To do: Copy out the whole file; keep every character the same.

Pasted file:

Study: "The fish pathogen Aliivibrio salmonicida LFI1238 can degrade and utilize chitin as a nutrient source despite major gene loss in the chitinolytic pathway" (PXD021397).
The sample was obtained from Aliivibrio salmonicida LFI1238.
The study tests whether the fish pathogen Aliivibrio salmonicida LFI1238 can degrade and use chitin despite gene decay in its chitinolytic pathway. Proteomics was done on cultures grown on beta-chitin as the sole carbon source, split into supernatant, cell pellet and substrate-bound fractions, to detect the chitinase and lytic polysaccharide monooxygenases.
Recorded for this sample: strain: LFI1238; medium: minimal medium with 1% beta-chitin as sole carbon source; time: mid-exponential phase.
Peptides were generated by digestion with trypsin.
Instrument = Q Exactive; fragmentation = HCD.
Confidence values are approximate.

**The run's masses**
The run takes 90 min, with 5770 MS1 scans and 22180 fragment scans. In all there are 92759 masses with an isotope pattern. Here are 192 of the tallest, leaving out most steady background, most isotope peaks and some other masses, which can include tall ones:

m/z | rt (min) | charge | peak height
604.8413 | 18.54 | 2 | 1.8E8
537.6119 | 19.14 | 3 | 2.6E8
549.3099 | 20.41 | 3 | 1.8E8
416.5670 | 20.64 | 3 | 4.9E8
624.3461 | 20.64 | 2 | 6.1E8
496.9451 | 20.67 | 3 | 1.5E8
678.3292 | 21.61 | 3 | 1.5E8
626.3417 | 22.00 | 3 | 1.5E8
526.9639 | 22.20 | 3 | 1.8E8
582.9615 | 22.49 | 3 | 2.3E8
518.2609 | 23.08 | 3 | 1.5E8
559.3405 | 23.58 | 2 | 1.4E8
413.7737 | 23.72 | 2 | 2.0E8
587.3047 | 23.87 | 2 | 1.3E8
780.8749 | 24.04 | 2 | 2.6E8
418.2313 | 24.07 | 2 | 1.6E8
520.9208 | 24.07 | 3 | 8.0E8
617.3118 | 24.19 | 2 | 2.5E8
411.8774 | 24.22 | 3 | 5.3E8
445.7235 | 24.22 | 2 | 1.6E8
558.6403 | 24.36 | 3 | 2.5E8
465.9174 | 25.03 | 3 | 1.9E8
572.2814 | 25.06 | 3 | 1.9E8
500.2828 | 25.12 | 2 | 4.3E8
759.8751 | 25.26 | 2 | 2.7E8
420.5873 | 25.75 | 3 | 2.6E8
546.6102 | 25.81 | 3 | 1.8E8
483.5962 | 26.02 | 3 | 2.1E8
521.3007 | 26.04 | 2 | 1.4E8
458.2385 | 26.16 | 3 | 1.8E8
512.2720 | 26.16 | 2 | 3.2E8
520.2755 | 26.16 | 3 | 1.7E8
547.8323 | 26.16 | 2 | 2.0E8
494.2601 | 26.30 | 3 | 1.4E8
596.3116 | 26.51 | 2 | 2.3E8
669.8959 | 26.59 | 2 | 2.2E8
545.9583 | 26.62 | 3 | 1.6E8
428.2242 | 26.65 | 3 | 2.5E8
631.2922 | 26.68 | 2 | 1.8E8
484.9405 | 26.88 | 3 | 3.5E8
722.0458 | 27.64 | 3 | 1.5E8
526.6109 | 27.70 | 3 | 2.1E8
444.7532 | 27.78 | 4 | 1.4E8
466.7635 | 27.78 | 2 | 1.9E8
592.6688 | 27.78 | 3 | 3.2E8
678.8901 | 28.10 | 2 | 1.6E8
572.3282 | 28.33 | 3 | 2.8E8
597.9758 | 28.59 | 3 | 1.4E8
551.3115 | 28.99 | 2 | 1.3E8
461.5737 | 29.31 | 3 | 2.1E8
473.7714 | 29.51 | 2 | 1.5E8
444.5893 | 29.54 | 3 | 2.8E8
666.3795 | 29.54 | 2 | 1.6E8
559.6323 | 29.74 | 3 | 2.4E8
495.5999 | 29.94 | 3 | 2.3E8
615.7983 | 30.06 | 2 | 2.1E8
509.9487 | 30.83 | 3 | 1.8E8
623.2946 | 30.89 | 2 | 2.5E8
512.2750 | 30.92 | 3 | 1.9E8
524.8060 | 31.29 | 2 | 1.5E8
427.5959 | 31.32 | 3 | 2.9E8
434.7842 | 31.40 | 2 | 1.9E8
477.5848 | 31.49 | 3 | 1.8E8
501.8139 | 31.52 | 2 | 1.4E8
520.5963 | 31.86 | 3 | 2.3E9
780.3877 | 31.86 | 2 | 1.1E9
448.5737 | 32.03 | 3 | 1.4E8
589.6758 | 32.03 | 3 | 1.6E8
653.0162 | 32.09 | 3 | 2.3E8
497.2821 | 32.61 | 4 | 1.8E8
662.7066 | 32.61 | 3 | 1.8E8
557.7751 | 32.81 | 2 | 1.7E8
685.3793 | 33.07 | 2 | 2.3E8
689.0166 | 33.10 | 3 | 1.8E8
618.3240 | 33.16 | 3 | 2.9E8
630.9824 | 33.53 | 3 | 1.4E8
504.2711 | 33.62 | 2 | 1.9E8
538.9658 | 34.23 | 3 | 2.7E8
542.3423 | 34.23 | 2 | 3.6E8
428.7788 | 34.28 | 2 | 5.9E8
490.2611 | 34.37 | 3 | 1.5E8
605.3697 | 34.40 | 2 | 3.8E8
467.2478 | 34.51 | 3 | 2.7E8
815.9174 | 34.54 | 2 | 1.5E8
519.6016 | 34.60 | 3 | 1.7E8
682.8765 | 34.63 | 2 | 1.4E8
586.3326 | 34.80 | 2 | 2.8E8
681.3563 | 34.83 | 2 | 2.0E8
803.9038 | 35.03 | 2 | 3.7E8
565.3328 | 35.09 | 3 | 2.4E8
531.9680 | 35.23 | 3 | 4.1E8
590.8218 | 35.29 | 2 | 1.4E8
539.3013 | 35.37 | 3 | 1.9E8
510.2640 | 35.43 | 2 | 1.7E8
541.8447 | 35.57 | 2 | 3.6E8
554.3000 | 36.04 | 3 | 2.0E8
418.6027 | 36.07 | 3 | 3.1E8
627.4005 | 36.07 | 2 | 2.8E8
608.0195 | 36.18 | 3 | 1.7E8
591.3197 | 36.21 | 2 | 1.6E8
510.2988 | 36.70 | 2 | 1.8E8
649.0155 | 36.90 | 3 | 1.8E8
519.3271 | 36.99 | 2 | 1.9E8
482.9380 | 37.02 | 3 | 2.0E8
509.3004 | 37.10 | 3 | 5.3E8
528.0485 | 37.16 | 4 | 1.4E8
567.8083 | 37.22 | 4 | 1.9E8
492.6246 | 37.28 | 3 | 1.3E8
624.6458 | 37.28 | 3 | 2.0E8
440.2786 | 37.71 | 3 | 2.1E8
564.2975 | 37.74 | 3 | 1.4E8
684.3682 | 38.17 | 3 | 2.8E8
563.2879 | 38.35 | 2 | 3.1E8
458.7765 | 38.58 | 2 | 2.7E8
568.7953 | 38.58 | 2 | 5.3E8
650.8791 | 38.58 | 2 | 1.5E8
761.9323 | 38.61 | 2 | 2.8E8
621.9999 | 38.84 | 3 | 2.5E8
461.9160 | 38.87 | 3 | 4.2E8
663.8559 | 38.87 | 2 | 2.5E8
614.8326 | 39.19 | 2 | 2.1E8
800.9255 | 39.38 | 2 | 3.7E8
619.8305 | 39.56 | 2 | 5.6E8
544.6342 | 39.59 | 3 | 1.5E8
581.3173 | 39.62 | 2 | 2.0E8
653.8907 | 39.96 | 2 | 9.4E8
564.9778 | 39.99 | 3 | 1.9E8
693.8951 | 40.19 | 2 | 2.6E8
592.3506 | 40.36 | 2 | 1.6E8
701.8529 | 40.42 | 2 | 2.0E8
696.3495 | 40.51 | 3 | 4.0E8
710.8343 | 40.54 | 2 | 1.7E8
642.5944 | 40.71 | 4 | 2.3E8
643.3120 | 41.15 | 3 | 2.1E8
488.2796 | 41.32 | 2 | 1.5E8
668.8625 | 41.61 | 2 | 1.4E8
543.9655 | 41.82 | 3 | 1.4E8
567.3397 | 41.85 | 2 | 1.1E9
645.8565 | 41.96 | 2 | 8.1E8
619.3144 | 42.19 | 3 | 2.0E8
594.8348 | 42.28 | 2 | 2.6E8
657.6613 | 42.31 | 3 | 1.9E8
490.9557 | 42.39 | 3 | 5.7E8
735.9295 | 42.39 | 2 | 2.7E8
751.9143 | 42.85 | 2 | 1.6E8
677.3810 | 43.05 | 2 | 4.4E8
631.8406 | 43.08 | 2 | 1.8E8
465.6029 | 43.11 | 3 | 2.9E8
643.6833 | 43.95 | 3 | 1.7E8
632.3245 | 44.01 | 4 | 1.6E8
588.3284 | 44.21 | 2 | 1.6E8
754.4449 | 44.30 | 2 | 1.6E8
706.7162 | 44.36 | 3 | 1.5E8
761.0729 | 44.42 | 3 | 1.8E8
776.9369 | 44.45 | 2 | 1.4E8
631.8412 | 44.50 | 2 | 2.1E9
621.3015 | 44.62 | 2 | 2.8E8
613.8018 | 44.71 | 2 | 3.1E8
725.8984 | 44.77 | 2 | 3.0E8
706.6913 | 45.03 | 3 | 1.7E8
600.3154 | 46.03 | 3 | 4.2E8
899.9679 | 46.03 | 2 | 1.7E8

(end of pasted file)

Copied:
Study: "The fish pathogen Aliivibrio salmonicida LFI1238 can degrade and utilize chitin as a nutrient source despite major gene loss in the chitinolytic pathway" (PXD021397).
The sample was obtained from Aliivibrio salmonicida LFI1238.
The study tests whether the fish pathogen Aliivibrio salmonicida LFI1238 can degrade and use chitin despite gene decay in its chitinolytic pathway. Proteomics was done on cultures grown on beta-chitin as the sole carbon source, split into supernatant, cell pellet and substrate-bound fractions, to detect the chitinase and lytic polysaccharide monooxygenases.
Recorded for this sample: strain: LFI1238; medium: minimal medium with 1% beta-chitin as sole carbon source; time: mid-exponential phase.
Peptides were generated by digestion with trypsin.
Instrument = Q Exactive; fragmentation = HCD.
Confidence values are approximate.

**The run's masses**
The run takes 90 min, with 5770 MS1 scans and 22180 fragment scans. In all there are 92759 masses with an isotope pattern. Here are 192 of the tallest, leaving out most steady background, most isotope peaks and some other masses, which can include tall ones:

m/z | rt (min) | charge | peak height
604.8413 | 18.54 | 2 | 1.8E8
537.6119 | 19.14 | 3 | 2.6E8
549.3099 | 20.41 | 3 | 1.8E8
416.5670 | 20.64 | 3 | 4.9E8
624.3461 | 20.64 | 2 | 6.1E8
496.9451 | 20.67 | 3 | 1.5E8
678.3292 | 21.61 | 3 | 1.5E8
626.3417 | 22.00 | 3 | 1.5E8
526.9639 | 22.20 | 3 | 1.8E8
582.9615 | 22.49 | 3 | 2.3E8
518.2609 | 23.08 | 3 | 1.5E8
559.3405 | 23.58 | 2 | 1.4E8
413.7737 | 23.72 | 2 | 2.0E8
587.3047 | 23.87 | 2 | 1.3E8
780.8749 | 24.04 | 2 | 2.6E8
418.2313 | 24.07 | 2 | 1.6E8
520.9208 | 24.07 | 3 | 8.0E8
617.3118 | 24.19 | 2 | 2.5E8
411.8774 | 24.22 | 3 | 5.3E8
445.7235 | 24.22 | 2 | 1.6E8
558.6403 | 24.36 | 3 | 2.5E8
465.9174 | 25.03 | 3 | 1.9E8
572.2814 | 25.06 | 3 | 1.9E8
500.2828 | 25.12 | 2 | 4.3E8
759.8751 | 25.26 | 2 | 2.7E8
420.5873 | 25.75 | 3 | 2.6E8
546.6102 | 25.81 | 3 | 1.8E8
483.5962 | 26.02 | 3 | 2.1E8
521.3007 | 26.04 | 2 | 1.4E8
458.2385 | 26.16 | 3 | 1.8E8
512.2720 | 26.16 | 2 | 3.2E8
520.2755 | 26.16 | 3 | 1.7E8
547.8323 | 26.16 | 2 | 2.0E8
494.2601 | 26.30 | 3 | 1.4E8
596.3116 | 26.51 | 2 | 2.3E8
669.8959 | 26.59 | 2 | 2.2E8
545.9583 | 26.62 | 3 | 1.6E8
428.2242 | 26.65 | 3 | 2.5E8
631.2922 | 26.68 | 2 | 1.8E8
484.9405 | 26.88 | 3 | 3.5E8
722.0458 | 27.64 | 3 | 1.5E8
526.6109 | 27.70 | 3 | 2.1E8
444.7532 | 27.78 | 4 | 1.4E8
466.7635 | 27.78 | 2 | 1.9E8
592.6688 | 27.78 | 3 | 3.2E8
678.8901 | 28.10 | 2 | 1.6E8
572.3282 | 28.33 | 3 | 2.8E8
597.9758 | 28.59 | 3 | 1.4E8
551.3115 | 28.99 | 2 | 1.3E8
461.5737 | 29.31 | 3 | 2.1E8
473.7714 | 29.51 | 2 | 1.5E8
444.5893 | 29.54 | 3 | 2.8E8
666.3795 | 29.54 | 2 | 1.6E8
559.6323 | 29.74 | 3 | 2.4E8
495.5999 | 29.94 | 3 | 2.3E8
615.7983 | 30.06 | 2 | 2.1E8
509.9487 | 30.83 | 3 | 1.8E8
623.2946 | 30.89 | 2 | 2.5E8
512.2750 | 30.92 | 3 | 1.9E8
524.8060 | 31.29 | 2 | 1.5E8
427.5959 | 31.32 | 3 | 2.9E8
434.7842 | 31.40 | 2 | 1.9E8
477.5848 | 31.49 | 3 | 1.8E8
501.8139 | 31.52 | 2 | 1.4E8
520.5963 | 31.86 | 3 | 2.3E9
780.3877 | 31.86 | 2 | 1.1E9
448.5737 | 32.03 | 3 | 1.4E8
589.6758 | 32.03 | 3 | 1.6E8
653.0162 | 32.09 | 3 | 2.3E8
497.2821 | 32.61 | 4 | 1.8E8
662.7066 | 32.61 | 3 | 1.8E8
557.7751 | 32.81 | 2 | 1.7E8
685.3793 | 33.07 | 2 | 2.3E8
689.0166 | 33.10 | 3 | 1.8E8
618.3240 | 33.16 | 3 | 2.9E8
630.9824 | 33.53 | 3 | 1.4E8
504.2711 | 33.62 | 2 | 1.9E8
538.9658 | 34.23 | 3 | 2.7E8
542.3423 | 34.23 | 2 | 3.6E8
428.7788 | 34.28 | 2 | 5.9E8
490.2611 | 34.37 | 3 | 1.5E8
605.3697 | 34.40 | 2 | 3.8E8
467.2478 | 34.51 | 3 | 2.7E8
815.9174 | 34.54 | 2 | 1.5E8
519.6016 | 34.60 | 3 | 1.7E8
682.8765 | 34.63 | 2 | 1.4E8
586.3326 | 34.80 | 2 | 2.8E8
681.3563 | 34.83 | 2 | 2.0E8
803.9038 | 35.03 | 2 | 3.7E8
565.3328 | 35.09 | 3 | 2.4E8
531.9680 | 35.23 | 3 | 4.1E8
590.8218 | 35.29 | 2 | 1.4E8
539.3013 | 35.37 | 3 | 1.9E8
510.2640 | 35.43 | 2 | 1.7E8
541.8447 | 35.57 | 2 | 3.6E8
554.3000 | 36.04 | 3 | 2.0E8
418.6027 | 36.07 | 3 | 3.1E8
627.4005 | 36.07 | 2 | 2.8E8
608.0195 | 36.18 | 3 | 1.7E8
591.3197 | 36.21 | 2 | 1.6E8
510.2988 | 36.70 | 2 | 1.8E8
649.0155 | 36.90 | 3 | 1.8E8
519.3271 | 36.99 | 2 | 1.9E8
482.9380 | 37.02 | 3 | 2.0E8
509.3004 | 37.10 | 3 | 5.3E8
528.0485 | 37.16 | 4 | 1.4E8
567.8083 | 37.22 | 4 | 1.9E8
492.6246 | 37.28 | 3 | 1.3E8
624.6458 | 37.28 | 3 | 2.0E8
440.2786 | 37.71 | 3 | 2.1E8
564.2975 | 37.74 | 3 | 1.4E8
684.3682 | 38.17 | 3 | 2.8E8
563.2879 | 38.35 | 2 | 3.1E8
458.7765 | 38.58 | 2 | 2.7E8
568.7953 | 38.58 | 2 | 5.3E8
650.8791 | 38.58 | 2 | 1.5E8
761.9323 | 38.61 | 2 | 2.8E8
621.9999 | 38.84 | 3 | 2.5E8
461.9160 | 38.87 | 3 | 4.2E8
663.8559 | 38.87 | 2 | 2.5E8
614.8326 | 39.19 | 2 | 2.1E8
800.9255 | 39.38 | 2 | 3.7E8
619.8305 | 39.56 | 2 | 5.6E8
544.6342 | 39.59 | 3 | 1.5E8
581.3173 | 39.62 | 2 | 2.0E8
653.8907 | 39.96 | 2 | 9.4E8
564.9778 | 39.99 | 3 | 1.9E8
693.8951 | 40.19 | 2 | 2.6E8
592.3506 | 40.36 | 2 | 1.6E8
701.8529 | 40.42 | 2 | 2.0E8
696.3495 | 40.51 | 3 | 4.0E8
710.8343 | 40.54 | 2 | 1.7E8
642.5944 | 40.71 | 4 | 2.3E8
643.3120 | 41.15 | 3 | 2.1E8
488.2796 | 41.32 | 2 | 1.5E8
668.8625 | 41.61 | 2 | 1.4E8
543.9655 | 41.82 | 3 | 1.4E8
567.3397 | 41.85 | 2 | 1.1E9
645.8565 | 41.96 | 2 | 8.1E8
619.3144 | 42.19 | 3 | 2.0E8
594.8348 | 42.28 | 2 | 2.6E8
657.6613 | 42.31 | 3 | 1.9E8
490.9557 | 42.39 | 3 | 5.7E8
735.9295 | 42.39 | 2 | 2.7E8
751.9143 | 42.85 | 2 | 1.6E8
677.3810 | 43.05 | 2 | 4.4E8
631.8406 | 43.08 | 2 | 1.8E8
465.6029 | 43.11 | 3 | 2.9E8
643.6833 | 43.95 | 3 | 1.7E8
632.3245 | 44.01 | 4 | 1.6E8
588.3284 | 44.21 | 2 | 1.6E8
754.4449 | 44.30 | 2 | 1.6E8
706.7162 | 44.36 | 3 | 1.5E8
761.0729 | 44.42 | 3 | 1.8E8
776.9369 | 44.45 | 2 | 1.4E8
631.8412 | 44.50 | 2 | 2.1E9
621.3015 | 44.62 | 2 | 2.8E8
613.8018 | 44.71 | 2 | 3.1E8
725.8984 | 44.77 | 2 | 3.0E8
706.6913 | 45.03 | 3 | 1.7E8
600.3154 | 46.03 | 3 | 4.2E8
899.9679 | 46.03 | 2 | 1.7E8